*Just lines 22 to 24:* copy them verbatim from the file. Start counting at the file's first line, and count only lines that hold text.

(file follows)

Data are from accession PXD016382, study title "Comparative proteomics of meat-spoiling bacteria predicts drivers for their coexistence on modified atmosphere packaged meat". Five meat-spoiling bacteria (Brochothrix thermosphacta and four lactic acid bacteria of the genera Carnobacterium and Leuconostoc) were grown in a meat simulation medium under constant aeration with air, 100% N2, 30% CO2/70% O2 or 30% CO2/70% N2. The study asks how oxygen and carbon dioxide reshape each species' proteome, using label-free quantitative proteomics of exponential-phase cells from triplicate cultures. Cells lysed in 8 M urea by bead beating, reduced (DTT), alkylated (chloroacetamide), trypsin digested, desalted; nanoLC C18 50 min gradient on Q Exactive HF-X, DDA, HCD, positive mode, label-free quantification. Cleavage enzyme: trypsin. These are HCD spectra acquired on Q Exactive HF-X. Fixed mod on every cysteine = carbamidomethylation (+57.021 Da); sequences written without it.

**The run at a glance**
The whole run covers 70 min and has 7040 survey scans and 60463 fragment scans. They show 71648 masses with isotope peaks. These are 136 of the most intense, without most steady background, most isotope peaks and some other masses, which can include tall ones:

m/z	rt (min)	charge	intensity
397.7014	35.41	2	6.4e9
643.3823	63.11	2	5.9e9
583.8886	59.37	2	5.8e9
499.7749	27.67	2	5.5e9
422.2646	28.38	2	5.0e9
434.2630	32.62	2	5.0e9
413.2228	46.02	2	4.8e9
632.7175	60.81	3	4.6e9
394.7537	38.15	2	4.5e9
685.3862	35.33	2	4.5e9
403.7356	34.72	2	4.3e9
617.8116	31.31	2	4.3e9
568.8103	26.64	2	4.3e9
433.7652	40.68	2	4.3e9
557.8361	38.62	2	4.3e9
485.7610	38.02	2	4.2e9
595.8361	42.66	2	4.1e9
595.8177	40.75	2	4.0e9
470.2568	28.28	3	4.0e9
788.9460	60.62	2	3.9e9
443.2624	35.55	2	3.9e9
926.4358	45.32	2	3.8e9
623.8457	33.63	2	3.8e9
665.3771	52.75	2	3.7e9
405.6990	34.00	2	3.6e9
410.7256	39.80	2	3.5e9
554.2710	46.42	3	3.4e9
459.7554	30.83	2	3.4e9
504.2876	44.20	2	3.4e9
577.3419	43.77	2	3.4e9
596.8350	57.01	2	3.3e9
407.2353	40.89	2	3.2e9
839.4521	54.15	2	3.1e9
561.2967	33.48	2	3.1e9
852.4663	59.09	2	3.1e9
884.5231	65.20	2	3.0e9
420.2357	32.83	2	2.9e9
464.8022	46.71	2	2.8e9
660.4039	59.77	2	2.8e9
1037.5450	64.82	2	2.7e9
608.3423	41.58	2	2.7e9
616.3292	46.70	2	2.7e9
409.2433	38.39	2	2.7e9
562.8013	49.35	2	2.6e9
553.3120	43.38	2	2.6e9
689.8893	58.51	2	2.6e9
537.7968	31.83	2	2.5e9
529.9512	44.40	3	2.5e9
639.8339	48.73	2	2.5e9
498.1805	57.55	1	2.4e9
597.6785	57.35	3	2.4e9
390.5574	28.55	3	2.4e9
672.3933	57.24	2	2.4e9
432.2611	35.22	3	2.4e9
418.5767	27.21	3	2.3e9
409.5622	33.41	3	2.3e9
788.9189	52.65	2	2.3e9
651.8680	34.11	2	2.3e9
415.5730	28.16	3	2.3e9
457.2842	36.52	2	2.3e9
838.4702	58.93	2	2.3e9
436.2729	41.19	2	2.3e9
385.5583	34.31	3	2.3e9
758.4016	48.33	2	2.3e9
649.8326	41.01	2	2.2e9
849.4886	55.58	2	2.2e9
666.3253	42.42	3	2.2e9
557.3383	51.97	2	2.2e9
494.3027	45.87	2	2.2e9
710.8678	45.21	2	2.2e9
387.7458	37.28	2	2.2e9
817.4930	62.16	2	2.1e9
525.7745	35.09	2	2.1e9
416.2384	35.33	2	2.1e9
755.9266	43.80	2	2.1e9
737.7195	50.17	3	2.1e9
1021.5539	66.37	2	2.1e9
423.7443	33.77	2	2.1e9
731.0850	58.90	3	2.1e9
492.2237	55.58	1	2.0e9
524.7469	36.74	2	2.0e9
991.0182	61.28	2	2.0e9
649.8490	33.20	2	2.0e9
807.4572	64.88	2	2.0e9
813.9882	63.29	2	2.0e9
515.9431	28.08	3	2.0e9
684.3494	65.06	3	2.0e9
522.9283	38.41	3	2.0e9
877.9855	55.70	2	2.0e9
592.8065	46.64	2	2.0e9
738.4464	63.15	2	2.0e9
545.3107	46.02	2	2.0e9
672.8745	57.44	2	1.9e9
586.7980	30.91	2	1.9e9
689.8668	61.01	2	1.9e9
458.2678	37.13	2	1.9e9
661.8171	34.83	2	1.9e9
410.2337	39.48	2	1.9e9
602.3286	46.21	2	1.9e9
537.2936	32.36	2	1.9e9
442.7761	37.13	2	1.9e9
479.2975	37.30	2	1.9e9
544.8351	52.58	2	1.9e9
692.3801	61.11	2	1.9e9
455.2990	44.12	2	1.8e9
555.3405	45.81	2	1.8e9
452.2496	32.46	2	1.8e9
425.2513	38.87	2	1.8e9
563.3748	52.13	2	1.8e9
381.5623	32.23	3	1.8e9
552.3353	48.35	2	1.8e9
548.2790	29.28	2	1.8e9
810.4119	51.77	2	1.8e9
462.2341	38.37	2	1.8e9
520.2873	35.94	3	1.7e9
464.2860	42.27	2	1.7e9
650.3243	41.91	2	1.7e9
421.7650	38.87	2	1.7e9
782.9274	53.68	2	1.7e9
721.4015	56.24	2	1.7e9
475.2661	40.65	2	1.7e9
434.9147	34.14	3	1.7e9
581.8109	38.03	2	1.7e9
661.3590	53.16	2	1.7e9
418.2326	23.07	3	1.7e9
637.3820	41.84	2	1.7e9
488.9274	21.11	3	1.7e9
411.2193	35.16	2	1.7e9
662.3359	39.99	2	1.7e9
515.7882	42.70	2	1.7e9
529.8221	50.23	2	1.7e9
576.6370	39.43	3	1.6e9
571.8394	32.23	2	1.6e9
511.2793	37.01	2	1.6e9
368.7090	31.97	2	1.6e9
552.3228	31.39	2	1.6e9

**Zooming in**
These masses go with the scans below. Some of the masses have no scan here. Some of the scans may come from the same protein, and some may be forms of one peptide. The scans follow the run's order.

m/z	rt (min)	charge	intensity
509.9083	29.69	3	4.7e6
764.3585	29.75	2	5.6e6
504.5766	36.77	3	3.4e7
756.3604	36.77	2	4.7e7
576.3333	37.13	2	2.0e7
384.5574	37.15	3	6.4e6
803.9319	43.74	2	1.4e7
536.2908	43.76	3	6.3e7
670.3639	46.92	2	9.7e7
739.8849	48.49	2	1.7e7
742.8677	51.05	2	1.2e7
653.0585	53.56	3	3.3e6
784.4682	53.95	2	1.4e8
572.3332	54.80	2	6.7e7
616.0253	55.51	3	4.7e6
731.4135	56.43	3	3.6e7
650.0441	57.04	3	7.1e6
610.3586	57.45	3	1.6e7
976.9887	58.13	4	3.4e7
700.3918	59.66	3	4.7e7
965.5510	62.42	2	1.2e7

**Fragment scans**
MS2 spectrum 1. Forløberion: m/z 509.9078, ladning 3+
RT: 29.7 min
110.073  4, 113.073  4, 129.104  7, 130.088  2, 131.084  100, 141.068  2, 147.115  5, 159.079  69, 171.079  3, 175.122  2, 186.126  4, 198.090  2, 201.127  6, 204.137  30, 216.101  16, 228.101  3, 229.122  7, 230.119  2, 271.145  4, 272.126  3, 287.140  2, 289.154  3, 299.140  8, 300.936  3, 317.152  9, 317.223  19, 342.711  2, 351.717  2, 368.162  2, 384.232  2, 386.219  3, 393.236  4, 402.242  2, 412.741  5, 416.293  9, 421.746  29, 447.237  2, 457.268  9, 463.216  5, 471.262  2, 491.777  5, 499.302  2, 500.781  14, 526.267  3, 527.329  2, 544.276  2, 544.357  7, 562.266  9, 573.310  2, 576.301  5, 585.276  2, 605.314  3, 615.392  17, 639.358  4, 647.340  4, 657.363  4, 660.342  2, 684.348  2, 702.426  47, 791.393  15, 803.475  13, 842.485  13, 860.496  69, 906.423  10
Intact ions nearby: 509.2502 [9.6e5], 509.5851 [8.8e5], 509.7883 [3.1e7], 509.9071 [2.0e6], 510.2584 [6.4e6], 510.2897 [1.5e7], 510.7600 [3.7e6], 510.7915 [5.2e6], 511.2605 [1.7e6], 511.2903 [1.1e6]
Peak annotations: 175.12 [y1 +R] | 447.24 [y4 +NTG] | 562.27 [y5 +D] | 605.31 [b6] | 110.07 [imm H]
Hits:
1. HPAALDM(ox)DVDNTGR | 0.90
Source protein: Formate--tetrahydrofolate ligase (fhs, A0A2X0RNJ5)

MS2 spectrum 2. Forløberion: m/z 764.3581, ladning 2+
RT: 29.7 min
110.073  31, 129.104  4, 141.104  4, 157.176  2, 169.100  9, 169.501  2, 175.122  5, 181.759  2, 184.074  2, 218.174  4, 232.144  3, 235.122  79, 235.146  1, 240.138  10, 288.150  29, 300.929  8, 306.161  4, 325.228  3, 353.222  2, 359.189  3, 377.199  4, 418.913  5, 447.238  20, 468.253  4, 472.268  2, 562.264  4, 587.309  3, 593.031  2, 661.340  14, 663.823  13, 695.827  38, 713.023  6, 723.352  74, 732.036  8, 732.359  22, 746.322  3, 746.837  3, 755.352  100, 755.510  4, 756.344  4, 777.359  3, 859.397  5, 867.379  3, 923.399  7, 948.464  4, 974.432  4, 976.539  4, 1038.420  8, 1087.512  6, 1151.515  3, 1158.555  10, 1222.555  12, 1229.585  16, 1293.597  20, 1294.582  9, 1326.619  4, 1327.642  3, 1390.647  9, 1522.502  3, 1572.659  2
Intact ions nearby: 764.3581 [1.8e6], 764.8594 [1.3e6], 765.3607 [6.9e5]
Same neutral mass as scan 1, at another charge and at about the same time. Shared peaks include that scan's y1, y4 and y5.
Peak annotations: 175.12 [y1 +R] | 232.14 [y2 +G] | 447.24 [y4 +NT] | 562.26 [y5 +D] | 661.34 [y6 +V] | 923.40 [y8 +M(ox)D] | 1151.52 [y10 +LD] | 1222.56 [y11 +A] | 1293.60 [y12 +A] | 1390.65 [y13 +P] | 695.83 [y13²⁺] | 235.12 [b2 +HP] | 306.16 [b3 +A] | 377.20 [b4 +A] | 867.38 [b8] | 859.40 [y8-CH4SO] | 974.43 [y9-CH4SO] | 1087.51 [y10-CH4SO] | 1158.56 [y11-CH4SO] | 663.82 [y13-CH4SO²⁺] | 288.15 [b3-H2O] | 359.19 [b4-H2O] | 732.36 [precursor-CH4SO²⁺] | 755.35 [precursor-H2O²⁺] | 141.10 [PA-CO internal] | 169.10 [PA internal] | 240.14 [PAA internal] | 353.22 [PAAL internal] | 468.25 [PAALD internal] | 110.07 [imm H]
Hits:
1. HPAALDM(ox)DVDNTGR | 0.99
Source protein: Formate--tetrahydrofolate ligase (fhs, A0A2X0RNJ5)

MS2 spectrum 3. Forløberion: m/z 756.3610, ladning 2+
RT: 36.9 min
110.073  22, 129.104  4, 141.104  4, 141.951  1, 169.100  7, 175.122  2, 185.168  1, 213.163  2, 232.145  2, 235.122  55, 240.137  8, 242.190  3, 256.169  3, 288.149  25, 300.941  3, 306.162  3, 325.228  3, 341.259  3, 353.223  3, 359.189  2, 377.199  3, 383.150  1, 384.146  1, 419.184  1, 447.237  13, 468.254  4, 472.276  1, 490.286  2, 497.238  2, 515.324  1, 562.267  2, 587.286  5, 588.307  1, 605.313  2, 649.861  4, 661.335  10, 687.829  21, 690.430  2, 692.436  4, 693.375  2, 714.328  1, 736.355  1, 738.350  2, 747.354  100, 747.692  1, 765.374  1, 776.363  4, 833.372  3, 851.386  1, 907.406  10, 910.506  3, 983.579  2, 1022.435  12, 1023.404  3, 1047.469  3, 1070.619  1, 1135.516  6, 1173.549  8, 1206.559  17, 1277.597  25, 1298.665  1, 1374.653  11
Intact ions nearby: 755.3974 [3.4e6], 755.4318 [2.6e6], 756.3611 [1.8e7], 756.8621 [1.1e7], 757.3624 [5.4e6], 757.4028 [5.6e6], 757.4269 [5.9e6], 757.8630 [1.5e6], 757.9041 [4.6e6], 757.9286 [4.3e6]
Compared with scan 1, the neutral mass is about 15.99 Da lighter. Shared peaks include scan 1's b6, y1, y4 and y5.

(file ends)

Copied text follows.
595.8177	40.75	2	4.0e9
470.2568	28.28	3	4.0e9
788.9460	60.62	2	3.9e9